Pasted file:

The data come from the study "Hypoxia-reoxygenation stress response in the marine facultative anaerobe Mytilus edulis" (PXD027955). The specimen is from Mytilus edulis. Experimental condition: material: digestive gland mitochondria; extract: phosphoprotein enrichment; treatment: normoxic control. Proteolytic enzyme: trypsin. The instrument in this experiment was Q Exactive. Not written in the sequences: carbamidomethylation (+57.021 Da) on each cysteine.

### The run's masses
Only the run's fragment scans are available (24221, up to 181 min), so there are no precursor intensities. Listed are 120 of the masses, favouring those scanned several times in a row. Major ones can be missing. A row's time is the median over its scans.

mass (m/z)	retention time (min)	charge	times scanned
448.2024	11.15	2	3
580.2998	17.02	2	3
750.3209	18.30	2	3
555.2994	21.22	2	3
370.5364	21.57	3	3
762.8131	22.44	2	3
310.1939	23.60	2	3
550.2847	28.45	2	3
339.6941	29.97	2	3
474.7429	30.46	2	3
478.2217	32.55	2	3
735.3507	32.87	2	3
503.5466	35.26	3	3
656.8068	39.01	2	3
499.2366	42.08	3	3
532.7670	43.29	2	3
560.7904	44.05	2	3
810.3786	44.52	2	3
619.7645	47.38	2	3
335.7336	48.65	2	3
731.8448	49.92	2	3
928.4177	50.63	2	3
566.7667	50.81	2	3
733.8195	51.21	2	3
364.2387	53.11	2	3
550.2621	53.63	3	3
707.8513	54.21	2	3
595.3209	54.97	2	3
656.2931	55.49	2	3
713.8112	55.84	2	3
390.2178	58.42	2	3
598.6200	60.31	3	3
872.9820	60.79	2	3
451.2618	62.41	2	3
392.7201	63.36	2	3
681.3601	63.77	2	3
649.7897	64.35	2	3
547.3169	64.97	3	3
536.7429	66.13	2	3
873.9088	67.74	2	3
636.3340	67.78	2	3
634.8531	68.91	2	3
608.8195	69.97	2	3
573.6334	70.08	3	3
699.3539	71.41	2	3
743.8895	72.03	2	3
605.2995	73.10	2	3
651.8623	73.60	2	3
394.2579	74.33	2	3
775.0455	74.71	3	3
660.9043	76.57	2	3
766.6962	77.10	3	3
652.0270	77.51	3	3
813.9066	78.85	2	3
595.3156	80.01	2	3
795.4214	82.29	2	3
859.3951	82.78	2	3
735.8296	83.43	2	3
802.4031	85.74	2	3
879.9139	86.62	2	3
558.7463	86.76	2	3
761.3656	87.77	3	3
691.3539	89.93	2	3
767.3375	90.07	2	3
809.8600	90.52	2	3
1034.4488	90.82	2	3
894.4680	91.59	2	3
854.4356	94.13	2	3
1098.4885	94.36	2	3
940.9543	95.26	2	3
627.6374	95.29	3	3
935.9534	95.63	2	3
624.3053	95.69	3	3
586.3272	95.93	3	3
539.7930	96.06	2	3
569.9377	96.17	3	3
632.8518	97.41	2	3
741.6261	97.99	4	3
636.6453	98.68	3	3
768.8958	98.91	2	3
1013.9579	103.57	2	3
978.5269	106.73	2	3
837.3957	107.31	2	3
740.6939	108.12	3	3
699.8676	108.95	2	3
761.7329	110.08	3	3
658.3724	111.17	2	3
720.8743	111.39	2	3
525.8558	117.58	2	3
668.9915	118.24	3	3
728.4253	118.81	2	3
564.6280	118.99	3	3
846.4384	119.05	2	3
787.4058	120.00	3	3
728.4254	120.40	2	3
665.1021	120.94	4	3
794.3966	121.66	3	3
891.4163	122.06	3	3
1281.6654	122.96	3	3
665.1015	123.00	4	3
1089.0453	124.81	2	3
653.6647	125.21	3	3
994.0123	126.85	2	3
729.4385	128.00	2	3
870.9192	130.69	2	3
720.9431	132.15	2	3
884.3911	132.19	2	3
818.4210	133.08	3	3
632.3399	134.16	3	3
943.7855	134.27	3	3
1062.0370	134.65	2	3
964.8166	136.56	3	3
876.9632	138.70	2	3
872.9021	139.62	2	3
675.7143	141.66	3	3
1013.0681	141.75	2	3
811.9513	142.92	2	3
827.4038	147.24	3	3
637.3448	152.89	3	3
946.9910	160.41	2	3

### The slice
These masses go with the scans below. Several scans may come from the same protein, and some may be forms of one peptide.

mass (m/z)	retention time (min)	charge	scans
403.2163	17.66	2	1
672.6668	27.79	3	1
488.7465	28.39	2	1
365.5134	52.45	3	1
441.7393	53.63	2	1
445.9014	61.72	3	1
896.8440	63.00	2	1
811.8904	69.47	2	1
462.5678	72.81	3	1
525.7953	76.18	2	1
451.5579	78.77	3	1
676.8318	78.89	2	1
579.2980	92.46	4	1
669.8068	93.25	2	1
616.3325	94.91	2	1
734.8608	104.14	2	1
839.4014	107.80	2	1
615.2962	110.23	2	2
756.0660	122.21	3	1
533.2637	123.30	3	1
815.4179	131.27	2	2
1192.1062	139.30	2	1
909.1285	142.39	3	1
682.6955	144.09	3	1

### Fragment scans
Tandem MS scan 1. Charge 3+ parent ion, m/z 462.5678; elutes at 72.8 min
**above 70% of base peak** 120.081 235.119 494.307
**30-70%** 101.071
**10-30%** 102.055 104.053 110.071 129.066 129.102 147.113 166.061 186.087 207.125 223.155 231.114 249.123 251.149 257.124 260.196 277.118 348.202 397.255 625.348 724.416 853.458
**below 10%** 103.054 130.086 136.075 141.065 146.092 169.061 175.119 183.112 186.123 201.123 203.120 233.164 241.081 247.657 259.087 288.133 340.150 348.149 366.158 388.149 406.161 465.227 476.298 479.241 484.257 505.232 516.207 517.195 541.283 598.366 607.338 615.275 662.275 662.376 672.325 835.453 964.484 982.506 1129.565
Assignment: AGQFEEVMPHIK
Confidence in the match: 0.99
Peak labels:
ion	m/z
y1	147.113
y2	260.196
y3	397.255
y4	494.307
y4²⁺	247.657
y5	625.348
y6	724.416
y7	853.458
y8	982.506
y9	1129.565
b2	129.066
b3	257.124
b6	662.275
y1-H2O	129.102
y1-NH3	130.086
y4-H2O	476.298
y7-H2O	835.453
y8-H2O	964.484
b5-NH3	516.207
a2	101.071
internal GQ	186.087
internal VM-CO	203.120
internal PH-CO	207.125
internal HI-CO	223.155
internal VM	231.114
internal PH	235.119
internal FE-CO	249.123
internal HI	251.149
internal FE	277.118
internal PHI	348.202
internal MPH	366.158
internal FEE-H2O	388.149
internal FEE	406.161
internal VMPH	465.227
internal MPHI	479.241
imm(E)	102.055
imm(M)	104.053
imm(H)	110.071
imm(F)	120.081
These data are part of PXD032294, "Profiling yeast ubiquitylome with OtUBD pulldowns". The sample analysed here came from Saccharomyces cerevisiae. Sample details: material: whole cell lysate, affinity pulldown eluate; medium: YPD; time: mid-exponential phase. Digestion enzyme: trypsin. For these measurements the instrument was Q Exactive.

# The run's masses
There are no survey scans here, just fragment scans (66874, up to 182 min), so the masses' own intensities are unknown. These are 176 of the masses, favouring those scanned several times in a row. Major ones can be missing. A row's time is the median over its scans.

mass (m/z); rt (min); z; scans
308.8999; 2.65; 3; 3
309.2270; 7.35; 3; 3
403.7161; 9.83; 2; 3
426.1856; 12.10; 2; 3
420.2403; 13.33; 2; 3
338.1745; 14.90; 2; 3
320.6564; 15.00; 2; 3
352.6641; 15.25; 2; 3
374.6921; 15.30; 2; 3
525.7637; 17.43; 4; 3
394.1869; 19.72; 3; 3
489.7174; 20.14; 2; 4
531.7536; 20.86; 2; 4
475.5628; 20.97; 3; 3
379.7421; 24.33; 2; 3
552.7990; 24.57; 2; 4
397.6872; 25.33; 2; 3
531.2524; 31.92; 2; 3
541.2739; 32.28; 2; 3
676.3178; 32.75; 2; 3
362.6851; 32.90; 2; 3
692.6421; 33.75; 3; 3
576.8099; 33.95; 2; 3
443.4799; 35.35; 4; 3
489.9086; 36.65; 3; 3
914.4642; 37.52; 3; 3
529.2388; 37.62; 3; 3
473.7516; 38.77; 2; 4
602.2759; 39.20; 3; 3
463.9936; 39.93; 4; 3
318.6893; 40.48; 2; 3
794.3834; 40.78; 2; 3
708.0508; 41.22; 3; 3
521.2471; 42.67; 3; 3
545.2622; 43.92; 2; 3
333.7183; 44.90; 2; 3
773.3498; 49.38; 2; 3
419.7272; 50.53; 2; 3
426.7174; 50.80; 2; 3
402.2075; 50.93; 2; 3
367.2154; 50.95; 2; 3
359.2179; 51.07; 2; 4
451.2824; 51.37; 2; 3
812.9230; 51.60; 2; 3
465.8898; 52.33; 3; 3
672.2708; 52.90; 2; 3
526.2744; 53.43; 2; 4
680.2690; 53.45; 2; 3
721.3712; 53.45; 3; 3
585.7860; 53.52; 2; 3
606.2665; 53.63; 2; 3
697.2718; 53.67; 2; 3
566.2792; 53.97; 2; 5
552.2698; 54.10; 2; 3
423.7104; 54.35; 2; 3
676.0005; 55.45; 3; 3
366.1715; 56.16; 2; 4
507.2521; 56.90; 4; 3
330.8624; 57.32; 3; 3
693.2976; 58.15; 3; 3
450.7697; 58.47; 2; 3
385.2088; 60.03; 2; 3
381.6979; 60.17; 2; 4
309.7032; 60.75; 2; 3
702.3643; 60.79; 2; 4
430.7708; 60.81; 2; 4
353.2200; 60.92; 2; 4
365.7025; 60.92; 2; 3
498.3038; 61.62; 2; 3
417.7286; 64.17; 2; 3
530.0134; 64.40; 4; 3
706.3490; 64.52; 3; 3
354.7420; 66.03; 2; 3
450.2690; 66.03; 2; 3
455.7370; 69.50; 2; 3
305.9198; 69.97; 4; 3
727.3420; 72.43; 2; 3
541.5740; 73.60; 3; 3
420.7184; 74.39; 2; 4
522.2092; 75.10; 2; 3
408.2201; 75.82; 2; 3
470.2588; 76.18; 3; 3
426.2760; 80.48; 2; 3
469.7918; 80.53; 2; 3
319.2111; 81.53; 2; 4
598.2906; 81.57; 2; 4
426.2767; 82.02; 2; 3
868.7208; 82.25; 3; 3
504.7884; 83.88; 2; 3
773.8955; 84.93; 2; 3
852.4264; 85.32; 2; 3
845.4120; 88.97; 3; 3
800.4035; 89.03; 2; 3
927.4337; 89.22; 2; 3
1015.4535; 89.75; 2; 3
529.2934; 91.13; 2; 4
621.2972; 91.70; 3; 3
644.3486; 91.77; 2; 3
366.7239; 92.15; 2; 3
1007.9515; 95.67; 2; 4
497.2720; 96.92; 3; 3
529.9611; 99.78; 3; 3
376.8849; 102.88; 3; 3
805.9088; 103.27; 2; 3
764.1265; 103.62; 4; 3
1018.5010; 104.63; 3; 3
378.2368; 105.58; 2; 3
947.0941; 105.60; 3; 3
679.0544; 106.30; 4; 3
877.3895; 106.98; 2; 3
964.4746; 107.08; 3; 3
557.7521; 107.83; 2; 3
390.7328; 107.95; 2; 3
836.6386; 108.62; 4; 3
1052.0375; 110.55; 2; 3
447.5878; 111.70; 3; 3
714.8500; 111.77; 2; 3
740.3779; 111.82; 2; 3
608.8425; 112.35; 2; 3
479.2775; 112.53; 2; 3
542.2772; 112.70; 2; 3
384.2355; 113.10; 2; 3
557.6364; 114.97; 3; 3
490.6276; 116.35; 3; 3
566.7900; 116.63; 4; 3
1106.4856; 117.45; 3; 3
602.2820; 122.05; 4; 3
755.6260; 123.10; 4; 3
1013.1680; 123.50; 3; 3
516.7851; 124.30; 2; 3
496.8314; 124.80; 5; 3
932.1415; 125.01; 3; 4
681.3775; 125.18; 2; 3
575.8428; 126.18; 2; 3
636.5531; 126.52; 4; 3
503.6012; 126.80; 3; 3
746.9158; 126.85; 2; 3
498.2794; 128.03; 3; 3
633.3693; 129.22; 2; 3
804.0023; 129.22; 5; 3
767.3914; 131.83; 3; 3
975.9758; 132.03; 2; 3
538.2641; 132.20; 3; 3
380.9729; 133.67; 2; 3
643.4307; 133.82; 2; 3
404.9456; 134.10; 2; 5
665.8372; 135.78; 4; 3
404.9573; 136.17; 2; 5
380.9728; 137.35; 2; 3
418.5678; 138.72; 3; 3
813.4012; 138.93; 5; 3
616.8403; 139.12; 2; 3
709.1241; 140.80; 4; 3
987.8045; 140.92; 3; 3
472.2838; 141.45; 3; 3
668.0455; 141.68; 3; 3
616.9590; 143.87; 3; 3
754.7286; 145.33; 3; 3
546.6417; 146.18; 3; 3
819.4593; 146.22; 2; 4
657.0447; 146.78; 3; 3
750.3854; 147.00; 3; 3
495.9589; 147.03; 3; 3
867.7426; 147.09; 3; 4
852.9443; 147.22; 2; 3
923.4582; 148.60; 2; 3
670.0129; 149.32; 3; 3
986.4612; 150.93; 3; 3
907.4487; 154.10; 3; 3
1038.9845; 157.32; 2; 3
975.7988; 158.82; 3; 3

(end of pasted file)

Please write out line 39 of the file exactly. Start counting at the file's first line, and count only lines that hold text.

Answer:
392.7201	63.36	2	3